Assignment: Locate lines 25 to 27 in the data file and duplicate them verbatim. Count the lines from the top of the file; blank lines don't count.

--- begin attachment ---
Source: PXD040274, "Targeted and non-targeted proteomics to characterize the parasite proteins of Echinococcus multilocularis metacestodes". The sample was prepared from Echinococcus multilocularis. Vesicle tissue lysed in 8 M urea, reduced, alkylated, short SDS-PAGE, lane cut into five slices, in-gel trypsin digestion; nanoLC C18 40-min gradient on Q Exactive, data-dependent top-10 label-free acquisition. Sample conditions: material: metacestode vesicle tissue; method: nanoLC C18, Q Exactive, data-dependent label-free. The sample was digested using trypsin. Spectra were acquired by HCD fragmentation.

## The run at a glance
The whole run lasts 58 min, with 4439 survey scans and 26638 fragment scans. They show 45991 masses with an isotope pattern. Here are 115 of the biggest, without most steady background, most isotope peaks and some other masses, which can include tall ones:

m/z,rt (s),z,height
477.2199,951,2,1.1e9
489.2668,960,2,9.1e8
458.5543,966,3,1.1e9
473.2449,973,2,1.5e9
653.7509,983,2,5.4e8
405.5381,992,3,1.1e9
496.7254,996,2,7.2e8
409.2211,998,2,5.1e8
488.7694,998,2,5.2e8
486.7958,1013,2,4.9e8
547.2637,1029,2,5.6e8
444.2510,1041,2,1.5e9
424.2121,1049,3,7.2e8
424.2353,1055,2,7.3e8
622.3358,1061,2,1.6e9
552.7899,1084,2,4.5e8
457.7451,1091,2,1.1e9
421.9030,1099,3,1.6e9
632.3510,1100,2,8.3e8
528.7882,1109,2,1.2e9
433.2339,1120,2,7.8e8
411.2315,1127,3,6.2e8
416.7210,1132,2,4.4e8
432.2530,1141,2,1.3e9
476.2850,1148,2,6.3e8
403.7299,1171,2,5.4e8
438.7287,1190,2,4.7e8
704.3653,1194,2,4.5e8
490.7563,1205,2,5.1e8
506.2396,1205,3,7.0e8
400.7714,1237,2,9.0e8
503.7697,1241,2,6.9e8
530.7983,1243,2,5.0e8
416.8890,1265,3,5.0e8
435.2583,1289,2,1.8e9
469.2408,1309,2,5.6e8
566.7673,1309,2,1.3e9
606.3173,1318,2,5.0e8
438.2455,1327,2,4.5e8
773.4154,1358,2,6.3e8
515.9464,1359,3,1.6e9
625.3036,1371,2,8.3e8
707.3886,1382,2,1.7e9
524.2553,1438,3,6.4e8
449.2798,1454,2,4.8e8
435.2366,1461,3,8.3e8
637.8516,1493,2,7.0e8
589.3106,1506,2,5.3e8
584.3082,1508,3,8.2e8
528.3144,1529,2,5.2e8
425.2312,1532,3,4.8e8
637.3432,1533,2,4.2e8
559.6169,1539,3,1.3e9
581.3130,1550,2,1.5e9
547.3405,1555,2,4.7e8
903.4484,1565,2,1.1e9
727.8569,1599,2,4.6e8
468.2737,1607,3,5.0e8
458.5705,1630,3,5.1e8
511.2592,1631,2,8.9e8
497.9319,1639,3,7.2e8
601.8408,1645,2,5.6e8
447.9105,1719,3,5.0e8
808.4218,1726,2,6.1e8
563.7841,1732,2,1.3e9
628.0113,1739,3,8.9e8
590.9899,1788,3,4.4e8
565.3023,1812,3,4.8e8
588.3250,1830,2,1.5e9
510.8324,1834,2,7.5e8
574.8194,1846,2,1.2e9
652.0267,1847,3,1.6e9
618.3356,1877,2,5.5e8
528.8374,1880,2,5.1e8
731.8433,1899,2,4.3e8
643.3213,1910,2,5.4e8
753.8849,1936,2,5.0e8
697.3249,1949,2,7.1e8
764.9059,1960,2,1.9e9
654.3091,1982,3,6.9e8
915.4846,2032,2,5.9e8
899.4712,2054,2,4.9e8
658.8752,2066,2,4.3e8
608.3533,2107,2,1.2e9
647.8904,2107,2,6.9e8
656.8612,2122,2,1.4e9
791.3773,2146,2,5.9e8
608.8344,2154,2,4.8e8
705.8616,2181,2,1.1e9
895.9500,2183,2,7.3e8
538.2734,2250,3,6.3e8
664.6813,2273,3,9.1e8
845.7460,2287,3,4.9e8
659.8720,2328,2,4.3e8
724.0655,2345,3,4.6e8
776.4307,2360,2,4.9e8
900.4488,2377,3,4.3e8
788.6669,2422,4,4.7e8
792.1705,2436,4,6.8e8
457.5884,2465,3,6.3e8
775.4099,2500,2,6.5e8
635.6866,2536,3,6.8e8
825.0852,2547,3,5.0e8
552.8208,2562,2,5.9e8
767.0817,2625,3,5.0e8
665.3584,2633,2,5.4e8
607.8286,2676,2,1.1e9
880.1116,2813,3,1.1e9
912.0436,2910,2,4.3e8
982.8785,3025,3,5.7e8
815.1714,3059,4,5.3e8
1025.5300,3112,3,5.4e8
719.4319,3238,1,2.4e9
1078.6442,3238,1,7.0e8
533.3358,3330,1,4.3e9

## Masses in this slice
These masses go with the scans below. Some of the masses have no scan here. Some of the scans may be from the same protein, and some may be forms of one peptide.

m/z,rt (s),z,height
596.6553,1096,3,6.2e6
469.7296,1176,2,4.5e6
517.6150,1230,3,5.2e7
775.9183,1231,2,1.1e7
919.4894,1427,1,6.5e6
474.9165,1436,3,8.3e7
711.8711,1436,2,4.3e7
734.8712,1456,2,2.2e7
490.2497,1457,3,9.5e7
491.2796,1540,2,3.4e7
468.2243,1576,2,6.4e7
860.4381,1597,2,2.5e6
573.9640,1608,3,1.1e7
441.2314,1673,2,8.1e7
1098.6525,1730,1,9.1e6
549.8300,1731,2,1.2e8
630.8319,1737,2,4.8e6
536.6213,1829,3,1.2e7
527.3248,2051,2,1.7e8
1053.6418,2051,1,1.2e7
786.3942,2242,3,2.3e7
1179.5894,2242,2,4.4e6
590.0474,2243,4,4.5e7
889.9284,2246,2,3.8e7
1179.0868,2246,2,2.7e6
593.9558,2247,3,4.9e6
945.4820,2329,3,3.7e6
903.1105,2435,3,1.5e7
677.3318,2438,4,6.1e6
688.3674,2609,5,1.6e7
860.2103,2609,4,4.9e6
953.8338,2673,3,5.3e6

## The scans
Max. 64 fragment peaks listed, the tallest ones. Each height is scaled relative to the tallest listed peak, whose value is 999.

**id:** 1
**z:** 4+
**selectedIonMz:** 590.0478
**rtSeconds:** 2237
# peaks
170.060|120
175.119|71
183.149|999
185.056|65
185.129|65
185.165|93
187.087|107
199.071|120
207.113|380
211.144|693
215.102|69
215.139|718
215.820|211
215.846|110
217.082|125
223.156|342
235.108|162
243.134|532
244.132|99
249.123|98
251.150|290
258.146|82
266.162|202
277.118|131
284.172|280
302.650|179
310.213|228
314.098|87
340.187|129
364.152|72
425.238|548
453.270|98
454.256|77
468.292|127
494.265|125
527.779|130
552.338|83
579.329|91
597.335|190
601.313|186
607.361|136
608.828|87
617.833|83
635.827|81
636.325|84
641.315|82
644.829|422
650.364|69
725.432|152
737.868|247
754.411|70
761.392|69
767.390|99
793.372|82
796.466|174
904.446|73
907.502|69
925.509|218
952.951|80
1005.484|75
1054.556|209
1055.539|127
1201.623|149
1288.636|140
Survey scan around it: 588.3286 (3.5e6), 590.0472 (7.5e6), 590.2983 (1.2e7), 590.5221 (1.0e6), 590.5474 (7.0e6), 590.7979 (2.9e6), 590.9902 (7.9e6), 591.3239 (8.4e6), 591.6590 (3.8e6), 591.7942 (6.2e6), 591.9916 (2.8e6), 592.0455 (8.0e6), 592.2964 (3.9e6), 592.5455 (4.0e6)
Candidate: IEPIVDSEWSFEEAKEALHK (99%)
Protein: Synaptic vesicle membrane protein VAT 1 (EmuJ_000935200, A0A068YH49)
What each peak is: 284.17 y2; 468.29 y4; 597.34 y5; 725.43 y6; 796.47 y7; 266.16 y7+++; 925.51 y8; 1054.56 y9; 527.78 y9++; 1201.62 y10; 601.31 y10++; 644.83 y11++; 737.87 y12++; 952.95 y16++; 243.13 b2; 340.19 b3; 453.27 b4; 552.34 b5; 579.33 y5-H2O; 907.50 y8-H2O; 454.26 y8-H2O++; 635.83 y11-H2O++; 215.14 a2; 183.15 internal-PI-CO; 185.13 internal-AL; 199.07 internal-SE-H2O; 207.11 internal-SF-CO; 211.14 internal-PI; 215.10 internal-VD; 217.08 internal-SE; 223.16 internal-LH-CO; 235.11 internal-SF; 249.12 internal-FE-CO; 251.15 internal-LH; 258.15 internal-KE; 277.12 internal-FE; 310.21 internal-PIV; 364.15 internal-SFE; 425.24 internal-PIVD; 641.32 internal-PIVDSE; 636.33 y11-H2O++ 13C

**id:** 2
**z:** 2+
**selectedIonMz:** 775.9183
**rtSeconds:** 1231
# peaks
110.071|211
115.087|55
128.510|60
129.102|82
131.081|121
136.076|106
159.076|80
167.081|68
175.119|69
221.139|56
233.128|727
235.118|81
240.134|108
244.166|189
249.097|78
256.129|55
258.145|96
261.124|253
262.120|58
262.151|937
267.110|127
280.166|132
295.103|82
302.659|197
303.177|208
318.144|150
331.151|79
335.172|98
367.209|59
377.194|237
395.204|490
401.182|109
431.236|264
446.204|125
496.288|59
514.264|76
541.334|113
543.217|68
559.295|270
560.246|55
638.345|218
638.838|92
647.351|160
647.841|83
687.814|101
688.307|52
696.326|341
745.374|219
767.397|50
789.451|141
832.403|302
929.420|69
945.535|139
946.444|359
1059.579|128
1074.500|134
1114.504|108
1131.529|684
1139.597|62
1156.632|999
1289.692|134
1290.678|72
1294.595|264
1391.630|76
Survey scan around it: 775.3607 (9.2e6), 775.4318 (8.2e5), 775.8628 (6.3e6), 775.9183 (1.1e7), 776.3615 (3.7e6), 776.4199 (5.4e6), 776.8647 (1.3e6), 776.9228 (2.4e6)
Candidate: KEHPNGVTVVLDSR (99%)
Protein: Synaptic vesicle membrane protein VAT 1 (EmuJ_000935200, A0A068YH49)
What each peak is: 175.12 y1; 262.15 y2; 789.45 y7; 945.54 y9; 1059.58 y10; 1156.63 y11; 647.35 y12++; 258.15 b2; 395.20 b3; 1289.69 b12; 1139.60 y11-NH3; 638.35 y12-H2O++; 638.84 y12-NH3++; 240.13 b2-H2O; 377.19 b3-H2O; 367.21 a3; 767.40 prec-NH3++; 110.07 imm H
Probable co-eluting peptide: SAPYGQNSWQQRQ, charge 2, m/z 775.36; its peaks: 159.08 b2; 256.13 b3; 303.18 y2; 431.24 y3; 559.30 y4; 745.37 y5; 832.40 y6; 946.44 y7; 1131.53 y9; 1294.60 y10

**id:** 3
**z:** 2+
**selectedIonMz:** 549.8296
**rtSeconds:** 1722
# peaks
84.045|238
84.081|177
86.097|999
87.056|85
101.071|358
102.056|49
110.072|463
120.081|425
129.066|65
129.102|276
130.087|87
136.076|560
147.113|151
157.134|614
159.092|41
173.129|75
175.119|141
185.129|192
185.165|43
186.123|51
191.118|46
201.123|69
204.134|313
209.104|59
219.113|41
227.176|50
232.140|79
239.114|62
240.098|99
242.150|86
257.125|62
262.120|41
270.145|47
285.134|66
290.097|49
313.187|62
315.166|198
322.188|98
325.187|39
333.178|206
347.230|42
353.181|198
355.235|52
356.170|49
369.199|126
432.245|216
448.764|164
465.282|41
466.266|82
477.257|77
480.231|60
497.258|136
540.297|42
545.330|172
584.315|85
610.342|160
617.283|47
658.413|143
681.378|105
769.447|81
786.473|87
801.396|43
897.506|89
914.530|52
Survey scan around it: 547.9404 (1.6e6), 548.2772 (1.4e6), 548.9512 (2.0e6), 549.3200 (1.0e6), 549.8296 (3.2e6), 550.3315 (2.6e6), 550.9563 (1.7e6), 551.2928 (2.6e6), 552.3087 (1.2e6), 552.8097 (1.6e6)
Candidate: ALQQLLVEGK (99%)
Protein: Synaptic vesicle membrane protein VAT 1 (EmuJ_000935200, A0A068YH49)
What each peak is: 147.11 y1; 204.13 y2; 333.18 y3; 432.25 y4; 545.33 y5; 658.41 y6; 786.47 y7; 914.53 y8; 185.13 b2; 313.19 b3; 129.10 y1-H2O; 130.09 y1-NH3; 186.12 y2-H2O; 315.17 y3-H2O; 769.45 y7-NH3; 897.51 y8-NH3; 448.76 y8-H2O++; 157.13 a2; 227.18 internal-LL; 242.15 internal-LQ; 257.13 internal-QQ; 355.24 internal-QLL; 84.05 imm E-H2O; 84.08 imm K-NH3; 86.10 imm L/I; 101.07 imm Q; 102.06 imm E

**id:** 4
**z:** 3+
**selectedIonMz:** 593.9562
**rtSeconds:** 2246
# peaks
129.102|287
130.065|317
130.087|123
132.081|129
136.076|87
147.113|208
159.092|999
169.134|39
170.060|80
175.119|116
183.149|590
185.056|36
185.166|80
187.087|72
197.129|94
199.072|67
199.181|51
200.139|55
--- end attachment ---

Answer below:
433.2339,1120,2,7.8e8
411.2315,1127,3,6.2e8
416.7210,1132,2,4.4e8